X-ray phase contrast imaging (XPCI) provides enhanced image contrast beyond absorption-based x-ray imaging alone due to refraction and diffraction from gradients in the object material density. It is sensitive to small variations in density, such as internal voids, cracks, grains, defects, and material flow, as well as to stronger density variations such as from a shock wave. Beyond its initial use in biology and materials science, XPCI is now routinely used in inertial confinement fusion (ICF) and high energy density (HED) research, first to characterize ICF capsules and targets, and later applied in dynamic experiments, where coherent x-ray sources, ultrafast x-ray pulses, and high temporal and spatial resolution are required. In this Review article, XPCI image formation theory is presented, its diverse use in ICF and HED research is discussed, the unique requirements for ultrafast XPCI imaging are given, as well as current challenges and issues in its use.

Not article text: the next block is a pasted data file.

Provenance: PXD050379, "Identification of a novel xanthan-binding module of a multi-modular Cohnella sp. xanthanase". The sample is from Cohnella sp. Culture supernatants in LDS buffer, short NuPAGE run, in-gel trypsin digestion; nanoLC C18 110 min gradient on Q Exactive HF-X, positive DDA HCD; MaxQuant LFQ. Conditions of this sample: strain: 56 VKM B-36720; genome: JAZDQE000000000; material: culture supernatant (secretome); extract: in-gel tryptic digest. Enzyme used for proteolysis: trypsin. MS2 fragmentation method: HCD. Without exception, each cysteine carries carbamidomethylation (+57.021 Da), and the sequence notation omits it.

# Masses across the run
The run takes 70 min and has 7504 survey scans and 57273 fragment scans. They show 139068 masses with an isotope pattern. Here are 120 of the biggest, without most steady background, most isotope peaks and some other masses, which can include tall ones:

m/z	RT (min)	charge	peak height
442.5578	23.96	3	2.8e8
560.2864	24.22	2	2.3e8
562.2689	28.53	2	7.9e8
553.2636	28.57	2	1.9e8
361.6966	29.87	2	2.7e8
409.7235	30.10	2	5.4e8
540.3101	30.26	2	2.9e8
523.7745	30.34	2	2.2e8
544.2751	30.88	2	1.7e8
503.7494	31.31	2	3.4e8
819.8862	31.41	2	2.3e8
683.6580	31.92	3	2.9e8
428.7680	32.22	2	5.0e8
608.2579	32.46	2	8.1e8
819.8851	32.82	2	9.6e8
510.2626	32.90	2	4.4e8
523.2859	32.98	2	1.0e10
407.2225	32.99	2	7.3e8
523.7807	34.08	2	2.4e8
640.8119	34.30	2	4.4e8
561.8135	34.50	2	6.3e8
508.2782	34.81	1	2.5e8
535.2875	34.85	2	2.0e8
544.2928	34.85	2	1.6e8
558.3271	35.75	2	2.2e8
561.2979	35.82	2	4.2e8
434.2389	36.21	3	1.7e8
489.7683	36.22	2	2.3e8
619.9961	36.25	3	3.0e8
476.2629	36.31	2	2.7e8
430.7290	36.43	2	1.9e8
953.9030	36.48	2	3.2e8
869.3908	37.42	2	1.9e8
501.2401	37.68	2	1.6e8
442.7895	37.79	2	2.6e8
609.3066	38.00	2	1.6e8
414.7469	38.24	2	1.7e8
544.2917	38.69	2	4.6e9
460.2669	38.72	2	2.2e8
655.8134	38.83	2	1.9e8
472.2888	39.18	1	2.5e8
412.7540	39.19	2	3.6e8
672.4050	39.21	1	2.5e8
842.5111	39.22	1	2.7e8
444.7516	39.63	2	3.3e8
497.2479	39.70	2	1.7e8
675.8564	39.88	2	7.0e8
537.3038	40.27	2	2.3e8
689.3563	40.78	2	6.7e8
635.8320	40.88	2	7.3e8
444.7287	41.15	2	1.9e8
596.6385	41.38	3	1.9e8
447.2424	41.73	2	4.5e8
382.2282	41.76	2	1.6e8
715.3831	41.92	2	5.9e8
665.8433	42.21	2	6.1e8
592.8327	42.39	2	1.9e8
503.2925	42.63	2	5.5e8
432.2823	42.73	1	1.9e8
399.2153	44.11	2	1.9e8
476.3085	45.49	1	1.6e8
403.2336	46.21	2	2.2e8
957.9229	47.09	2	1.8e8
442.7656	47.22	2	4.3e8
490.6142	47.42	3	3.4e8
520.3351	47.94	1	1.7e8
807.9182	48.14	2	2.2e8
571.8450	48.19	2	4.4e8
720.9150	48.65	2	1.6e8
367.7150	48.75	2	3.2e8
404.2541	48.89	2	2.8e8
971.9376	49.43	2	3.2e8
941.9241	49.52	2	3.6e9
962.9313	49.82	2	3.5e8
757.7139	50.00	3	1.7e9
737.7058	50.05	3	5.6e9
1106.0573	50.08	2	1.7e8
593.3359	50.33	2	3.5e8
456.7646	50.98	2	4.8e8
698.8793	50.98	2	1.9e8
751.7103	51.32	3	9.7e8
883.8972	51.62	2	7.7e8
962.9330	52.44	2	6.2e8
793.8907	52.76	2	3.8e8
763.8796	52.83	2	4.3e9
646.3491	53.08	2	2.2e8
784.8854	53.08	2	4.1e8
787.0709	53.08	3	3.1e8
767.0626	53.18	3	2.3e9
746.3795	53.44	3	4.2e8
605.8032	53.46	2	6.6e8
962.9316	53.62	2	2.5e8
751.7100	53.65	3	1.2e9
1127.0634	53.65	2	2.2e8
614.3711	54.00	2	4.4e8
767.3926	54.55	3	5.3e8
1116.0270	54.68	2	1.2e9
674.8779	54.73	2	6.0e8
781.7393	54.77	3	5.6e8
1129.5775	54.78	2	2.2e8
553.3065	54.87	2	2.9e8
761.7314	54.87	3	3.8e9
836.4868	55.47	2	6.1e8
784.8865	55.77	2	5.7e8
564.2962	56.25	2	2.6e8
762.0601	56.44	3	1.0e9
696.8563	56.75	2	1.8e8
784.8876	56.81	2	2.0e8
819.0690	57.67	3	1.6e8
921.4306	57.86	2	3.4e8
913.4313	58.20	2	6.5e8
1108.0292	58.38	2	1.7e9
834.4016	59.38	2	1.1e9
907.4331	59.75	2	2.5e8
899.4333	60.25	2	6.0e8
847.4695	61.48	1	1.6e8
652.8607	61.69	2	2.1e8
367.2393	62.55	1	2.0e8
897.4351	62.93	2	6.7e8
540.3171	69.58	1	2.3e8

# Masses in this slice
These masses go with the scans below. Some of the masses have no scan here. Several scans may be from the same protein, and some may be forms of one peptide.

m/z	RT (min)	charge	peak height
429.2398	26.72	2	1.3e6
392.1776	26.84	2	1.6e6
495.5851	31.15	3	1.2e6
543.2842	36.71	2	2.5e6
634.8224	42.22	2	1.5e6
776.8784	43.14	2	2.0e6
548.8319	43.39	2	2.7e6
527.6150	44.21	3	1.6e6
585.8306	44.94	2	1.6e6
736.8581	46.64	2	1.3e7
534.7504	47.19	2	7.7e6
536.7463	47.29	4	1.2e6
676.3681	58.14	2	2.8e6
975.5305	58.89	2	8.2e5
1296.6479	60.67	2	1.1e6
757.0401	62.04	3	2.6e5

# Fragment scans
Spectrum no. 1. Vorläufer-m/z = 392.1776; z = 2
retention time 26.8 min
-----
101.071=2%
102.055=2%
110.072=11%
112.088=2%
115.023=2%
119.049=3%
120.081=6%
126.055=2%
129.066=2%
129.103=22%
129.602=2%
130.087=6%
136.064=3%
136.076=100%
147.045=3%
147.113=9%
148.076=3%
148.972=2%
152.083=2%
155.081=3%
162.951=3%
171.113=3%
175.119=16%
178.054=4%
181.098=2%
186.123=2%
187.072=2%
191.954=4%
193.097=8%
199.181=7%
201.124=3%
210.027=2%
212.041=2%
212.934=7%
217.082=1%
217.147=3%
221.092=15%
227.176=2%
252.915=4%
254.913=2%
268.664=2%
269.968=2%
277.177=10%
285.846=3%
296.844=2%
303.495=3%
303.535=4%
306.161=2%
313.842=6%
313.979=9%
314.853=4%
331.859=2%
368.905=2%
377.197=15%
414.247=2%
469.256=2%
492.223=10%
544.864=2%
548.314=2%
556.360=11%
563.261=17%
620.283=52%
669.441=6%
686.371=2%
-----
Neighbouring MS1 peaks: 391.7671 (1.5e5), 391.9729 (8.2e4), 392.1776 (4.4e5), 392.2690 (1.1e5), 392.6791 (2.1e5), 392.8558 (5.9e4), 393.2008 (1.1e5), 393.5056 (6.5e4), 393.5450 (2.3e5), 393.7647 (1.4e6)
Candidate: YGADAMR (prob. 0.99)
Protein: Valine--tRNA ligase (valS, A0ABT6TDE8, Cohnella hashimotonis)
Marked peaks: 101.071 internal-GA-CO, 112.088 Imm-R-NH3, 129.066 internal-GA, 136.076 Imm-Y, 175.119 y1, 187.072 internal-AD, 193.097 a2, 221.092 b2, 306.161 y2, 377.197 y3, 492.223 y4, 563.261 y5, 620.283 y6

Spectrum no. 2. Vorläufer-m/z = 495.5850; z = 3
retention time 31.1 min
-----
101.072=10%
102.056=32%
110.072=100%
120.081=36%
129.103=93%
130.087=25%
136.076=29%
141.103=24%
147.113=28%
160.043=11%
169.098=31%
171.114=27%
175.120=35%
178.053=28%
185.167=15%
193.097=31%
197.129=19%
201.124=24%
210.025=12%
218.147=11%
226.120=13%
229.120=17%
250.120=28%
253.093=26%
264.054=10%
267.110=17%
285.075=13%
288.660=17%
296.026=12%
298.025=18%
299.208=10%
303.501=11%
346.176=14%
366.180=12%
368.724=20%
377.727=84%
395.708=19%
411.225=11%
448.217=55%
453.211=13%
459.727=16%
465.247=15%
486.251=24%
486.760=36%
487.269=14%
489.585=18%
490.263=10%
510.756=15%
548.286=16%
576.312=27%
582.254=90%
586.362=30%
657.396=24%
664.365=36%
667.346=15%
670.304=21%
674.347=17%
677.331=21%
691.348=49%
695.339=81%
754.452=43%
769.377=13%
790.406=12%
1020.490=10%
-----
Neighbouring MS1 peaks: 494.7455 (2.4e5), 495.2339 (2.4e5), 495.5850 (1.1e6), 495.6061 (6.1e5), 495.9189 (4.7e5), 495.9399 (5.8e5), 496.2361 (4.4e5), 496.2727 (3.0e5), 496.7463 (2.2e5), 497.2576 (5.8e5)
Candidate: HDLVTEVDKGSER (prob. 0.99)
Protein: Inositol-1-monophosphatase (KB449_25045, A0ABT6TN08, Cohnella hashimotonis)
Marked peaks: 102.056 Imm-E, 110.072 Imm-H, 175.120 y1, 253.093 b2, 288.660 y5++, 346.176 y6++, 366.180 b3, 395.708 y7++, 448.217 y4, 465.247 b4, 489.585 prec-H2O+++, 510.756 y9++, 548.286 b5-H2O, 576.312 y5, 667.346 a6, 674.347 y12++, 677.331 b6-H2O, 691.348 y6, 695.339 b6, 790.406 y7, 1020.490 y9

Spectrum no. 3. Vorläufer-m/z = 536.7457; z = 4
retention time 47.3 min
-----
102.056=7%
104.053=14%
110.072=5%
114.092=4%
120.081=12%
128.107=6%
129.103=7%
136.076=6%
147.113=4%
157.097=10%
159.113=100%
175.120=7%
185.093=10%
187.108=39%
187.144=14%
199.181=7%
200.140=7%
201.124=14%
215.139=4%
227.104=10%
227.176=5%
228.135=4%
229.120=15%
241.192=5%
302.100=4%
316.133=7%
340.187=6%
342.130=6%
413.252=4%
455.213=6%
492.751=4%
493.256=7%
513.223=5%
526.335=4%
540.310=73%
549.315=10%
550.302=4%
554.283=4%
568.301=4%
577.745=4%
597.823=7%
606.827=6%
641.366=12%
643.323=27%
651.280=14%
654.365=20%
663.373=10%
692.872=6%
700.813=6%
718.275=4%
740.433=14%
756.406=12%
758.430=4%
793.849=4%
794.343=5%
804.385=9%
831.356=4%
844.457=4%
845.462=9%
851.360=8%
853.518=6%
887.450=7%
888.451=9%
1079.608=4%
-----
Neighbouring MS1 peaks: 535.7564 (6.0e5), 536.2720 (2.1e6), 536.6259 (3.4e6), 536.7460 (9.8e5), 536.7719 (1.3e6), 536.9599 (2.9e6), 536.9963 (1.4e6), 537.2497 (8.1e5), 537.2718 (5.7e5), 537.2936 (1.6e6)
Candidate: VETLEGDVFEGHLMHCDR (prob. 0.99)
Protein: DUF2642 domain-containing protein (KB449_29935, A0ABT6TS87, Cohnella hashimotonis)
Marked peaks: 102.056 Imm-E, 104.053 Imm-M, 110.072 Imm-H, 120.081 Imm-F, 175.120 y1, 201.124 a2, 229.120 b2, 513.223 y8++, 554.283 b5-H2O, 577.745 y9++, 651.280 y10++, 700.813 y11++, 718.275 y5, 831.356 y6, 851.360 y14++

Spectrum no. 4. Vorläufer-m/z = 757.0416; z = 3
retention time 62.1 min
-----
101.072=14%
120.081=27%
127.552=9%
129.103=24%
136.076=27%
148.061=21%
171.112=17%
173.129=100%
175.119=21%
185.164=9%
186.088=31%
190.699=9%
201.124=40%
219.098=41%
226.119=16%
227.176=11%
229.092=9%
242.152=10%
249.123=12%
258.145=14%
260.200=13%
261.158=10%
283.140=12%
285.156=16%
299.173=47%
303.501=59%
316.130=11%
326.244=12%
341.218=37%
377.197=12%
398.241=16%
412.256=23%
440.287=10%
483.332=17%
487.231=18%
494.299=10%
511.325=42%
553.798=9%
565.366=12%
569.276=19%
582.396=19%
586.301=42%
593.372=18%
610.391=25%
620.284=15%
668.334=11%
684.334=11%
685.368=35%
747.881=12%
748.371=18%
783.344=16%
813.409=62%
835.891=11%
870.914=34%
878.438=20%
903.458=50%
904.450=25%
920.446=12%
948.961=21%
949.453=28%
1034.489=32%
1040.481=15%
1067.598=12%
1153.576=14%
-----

While absorption-based x-ray imaging has been in use for over 100 years since discovery of x-rays,1 where relative differences in the absorption of transmitted x-rays provide the image contrast, it was only appreciated in the past 25 years that relative differences in the phase of transmitted x-ray waves could also produce image contrast, either by overlap and interference of the waves after propagating a sufficient distance to a detector,2 or by use of a special analyzer prior to detection.3 In either case, a coherent source of x-rays is required, with spatial coherence being the main requirement,4 either by using third generation x-ray sources such as synchrotrons,5 a microfocus x-ray laboratory source,4 or fourth generation coherent light sources such as x-ray free electron lasers.6 The use of phase differences in the object to produce the majority of image contrast has been collectively called x-ray phase contrast imaging (XPCI) or sometimes referred to as refraction-enhanced imaging (REI). It has been successfully used in various fields ranging from biology, medicine, physics, materials science, and others. More recently, XPCI has found use in inertial confinement fusion (ICF) and high energy density (HED) research, first to characterize ICF capsules and HED targets,7–9 and later used in dynamic experiments10 requiring ultrafast x-ray pulses and high temporal resolution (<100-ps), high spatial resolution (∼micron-scale or less), and sufficient coherence and brightness of the x-ray source. In this Review article, XPCI image formation theory is presented, its various uses in ICF and HED research are discussed, and the unique requirements for ultrafast XPCI imaging are given, as well as current challenges and issues in its use. Image formation theory and x-ray coherence requirements are given in Sec. II, and the characterization of ICF and HED targets using XPCI is discussed in Sec. III. Various examples of its use in dynamic ICF and HED experiments are presented in Sec. IV by using laser-plasma generated x-ray sources, synchrotrons, and x-ray free electron lasers (XFEL). Current challenges, issues, and opportunities are identified in Sec. V.